John not a man for a pat on the back

John not a man for a pat on the back

”It’s about supporting people in need, it’s not about recognition.”

That’s the belief of Bairnsdale man, John Beynon, who on Australia Day was rewarded for years of volunteerism with an Order of Australia medal.

Mr Beynon has been a life-long servant of rural communities, but one that never seeks the spotlight.

Growing up in Hay, in central New South Wales, Mr Beynon joined Apex at a young age before moving to Swan Hill where he helped establish that town’s Apex Club.

He would then spend time travelling overseas before returning to Australian shores, landing in Bairnsdale.

Mr Beynon worked at the local pharmacy run by his uncle.

“We went into partnership, he retired, I was sole trader for a while, then I went into partnership with a couple of colleagues in Findlay and Weymouth in Sale,” he said.

“I retired from that partnership and continued working for them and then got to the stage where caravanning was taking up too much time, so I gave the job away.”

Since those early days in Bairnsdale Mr Beynon has worked tirelessly behind the scenes, as well as at the forefront.

He spent 11 years as a councilor, completed a one-year term as mayor, joined Rotary in 1981 and continues to volunteer with the group, while also being a Justice of the Peace and a Bail Justice.

Mr Beynon has also been on the board of East Gippsland YMCA and Bairnsdale Recreation Centre’s committee of management.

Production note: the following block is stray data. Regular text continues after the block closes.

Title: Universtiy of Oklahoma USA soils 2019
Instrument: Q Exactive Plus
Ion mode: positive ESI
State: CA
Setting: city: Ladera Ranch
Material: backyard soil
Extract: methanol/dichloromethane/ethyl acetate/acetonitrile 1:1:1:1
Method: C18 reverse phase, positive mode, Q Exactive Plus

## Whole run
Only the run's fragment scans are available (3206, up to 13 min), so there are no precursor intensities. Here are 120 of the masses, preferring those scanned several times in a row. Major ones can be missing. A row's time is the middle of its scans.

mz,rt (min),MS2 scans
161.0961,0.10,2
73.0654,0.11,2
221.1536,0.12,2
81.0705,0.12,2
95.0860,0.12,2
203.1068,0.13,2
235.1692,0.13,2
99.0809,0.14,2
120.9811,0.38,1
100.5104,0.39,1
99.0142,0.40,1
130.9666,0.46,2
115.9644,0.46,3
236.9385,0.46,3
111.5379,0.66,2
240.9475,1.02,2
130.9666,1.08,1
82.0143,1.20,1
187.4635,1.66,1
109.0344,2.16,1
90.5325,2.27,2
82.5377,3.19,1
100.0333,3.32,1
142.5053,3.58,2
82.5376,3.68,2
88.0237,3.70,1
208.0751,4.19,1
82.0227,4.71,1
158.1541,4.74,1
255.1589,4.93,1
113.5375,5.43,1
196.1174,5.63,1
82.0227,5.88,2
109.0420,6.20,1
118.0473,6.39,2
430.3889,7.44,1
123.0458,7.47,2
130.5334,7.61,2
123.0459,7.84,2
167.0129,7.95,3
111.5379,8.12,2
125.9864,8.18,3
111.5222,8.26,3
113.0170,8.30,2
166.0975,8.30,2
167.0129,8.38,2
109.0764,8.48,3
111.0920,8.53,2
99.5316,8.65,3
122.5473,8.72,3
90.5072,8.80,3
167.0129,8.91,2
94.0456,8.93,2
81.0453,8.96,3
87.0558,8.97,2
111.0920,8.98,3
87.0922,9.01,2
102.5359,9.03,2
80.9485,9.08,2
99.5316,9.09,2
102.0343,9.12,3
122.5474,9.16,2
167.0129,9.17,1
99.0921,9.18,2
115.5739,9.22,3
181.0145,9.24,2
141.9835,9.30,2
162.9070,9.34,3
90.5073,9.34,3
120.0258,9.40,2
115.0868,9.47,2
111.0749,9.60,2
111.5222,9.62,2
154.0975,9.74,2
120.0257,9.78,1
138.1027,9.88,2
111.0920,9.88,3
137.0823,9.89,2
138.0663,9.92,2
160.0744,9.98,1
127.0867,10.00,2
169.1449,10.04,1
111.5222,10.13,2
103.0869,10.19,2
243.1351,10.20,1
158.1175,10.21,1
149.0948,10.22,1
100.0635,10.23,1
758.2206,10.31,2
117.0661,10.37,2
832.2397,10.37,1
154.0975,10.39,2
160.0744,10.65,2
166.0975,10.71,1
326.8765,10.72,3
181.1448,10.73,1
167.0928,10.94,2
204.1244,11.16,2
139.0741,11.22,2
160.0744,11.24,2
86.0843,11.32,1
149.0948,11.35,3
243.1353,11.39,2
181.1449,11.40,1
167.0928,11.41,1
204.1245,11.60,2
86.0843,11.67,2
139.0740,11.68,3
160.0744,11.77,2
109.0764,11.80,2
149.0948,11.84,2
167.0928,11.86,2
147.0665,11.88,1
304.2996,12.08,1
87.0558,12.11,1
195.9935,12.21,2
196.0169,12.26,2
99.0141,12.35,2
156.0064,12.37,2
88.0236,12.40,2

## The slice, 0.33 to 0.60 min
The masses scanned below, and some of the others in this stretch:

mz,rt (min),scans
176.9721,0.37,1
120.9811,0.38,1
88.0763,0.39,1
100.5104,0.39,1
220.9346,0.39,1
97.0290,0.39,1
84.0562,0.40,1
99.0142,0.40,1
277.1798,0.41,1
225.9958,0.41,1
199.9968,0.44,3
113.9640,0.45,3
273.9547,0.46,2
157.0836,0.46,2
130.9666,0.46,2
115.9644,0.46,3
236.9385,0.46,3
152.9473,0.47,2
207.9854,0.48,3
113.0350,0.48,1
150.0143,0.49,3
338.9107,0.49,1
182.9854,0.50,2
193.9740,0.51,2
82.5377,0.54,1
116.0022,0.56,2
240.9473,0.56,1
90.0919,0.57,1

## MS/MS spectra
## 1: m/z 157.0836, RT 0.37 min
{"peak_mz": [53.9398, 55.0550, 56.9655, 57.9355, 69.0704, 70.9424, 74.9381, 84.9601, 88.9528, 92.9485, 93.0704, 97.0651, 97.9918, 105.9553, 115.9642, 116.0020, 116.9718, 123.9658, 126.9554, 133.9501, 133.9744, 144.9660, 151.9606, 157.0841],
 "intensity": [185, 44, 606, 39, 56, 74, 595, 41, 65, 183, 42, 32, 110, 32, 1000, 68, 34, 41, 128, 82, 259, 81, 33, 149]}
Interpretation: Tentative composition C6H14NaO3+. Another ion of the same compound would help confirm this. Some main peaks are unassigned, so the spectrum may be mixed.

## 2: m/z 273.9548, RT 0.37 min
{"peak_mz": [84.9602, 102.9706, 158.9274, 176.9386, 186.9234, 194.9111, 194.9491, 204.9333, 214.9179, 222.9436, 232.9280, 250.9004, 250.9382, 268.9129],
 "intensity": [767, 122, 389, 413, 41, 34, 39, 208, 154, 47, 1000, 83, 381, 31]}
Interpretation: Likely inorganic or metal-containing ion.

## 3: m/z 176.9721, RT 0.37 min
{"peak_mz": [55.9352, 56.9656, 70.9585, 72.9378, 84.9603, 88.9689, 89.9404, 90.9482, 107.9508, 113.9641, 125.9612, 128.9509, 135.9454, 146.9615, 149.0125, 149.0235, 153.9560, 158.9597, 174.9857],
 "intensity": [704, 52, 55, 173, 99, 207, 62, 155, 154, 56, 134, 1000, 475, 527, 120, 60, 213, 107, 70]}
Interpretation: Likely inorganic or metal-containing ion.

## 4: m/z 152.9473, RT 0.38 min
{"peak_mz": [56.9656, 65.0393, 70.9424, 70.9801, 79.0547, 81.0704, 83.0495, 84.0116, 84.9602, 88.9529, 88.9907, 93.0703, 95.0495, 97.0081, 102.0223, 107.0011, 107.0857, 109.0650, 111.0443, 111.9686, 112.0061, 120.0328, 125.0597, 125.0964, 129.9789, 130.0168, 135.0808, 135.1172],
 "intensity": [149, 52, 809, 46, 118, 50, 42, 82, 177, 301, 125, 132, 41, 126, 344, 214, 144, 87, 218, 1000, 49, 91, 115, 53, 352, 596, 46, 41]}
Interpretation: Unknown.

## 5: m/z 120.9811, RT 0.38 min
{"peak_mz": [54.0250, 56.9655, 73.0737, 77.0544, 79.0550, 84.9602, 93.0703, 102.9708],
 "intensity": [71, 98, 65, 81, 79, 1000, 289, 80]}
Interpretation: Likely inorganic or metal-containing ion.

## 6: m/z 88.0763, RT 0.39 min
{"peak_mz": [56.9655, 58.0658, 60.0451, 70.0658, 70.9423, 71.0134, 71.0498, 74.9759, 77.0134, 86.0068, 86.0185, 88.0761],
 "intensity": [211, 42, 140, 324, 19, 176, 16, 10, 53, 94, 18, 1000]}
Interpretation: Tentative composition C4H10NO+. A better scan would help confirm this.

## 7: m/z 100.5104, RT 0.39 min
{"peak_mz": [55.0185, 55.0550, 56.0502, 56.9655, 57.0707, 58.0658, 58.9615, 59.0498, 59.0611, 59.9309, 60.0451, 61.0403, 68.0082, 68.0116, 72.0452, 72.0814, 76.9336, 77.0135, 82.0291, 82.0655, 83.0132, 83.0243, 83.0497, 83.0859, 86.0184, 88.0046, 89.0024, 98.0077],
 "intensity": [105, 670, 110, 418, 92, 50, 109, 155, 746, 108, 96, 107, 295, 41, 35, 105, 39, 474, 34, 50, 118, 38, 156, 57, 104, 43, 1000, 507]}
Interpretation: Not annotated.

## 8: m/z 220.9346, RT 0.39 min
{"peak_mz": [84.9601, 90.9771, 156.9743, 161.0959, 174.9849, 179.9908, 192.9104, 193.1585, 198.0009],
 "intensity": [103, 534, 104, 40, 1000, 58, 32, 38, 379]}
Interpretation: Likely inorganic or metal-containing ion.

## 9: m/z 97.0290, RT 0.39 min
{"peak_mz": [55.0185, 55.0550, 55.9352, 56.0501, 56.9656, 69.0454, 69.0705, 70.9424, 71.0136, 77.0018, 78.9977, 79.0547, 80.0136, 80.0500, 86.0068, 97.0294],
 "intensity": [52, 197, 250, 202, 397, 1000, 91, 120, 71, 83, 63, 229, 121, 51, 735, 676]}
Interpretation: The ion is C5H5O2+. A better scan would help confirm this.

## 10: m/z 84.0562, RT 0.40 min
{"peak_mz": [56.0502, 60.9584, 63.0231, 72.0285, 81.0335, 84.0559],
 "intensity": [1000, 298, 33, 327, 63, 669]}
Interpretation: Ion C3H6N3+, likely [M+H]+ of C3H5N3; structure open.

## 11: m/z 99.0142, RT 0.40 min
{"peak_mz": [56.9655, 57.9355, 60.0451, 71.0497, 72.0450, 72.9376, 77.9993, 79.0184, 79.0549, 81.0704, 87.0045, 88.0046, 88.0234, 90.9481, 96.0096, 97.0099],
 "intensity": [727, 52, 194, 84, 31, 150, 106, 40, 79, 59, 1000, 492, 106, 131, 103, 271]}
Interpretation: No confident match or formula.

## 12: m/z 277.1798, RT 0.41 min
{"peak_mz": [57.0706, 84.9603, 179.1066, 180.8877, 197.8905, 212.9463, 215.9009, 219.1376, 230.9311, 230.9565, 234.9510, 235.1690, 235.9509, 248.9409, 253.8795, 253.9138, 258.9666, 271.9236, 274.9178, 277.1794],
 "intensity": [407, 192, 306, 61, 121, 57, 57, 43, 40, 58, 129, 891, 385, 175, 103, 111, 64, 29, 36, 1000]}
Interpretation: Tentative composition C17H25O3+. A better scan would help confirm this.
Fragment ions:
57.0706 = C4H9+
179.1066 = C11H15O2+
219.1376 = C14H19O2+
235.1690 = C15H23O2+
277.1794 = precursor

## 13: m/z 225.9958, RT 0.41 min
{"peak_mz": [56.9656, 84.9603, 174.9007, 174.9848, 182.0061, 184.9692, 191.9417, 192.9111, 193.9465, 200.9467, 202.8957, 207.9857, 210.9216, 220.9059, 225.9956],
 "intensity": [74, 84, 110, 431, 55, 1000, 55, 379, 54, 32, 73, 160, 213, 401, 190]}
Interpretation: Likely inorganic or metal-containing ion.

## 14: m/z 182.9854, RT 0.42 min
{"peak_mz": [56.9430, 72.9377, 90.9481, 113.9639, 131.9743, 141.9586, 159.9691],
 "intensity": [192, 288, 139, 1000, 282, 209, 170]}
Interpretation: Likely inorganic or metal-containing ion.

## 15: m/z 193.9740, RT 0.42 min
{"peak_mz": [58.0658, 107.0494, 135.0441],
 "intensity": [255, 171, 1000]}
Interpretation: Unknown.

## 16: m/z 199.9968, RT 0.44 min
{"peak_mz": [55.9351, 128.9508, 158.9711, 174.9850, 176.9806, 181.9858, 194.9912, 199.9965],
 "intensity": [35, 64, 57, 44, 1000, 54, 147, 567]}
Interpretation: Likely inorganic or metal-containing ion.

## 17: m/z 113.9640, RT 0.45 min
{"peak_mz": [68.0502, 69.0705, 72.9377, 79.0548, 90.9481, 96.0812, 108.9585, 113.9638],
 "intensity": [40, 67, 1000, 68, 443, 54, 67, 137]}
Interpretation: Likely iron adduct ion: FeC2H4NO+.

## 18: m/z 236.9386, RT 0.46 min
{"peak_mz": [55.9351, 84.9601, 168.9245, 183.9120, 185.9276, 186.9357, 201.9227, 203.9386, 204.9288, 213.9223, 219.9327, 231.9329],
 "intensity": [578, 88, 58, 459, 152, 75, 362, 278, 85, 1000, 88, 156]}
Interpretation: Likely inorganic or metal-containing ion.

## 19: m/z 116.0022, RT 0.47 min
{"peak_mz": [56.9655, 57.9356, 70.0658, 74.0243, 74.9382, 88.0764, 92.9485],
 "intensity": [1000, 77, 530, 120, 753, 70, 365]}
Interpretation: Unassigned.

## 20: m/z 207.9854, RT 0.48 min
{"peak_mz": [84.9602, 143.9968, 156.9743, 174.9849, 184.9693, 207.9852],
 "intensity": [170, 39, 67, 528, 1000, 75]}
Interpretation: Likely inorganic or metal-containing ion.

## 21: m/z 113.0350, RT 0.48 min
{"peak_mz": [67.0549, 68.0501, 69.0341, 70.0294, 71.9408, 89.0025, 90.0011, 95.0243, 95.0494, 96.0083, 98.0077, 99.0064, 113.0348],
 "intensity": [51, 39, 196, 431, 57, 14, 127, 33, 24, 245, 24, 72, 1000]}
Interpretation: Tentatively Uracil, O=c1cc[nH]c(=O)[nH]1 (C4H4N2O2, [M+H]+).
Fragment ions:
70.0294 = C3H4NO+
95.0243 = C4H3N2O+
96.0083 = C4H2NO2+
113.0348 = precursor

However, that information wouldn’t be common knowledge to most in East Gippsland, and that’s the way he likes it.

“I was surprised. You do these things and you’re not looking for the accolades or anything like that, you just do it,” Mr Beynon said.

“Very proud to be recognised by my friends and colleagues and everyone else, very humble about it all.

“Some of these things you can’t do without the support of your family.

“When I was mayor in 1979, four or five nights a week you have to get babysitters in, the mayor allowance was about $3000, didn’t get cars, computers, phones.

“I was always part of a team, I was out there in the community groups, part of a team of people. It’s important to recognise the terrific work of the people do all the time, usually unrecognised, working below the surface so to speak, yet they come to the fore in emergencies like the bushfires right now.”

Mr Beynon highlighted the importance of volunteers, saying the are the fabric of tight-knit communities.

“I think it gets back to small communities like Bairnsdale relying so heavily on volunteers and you’ve only got to look at the past couple of weeks with the emergency services, and all the other ancillary groups that come out of the woodwork and help, deliver stuff, set up food or clothing depots, wildlife rescues,” he said.

“That’s what volunteers are like in the community, they are the backbone of the community and without them it would be a lot worse place.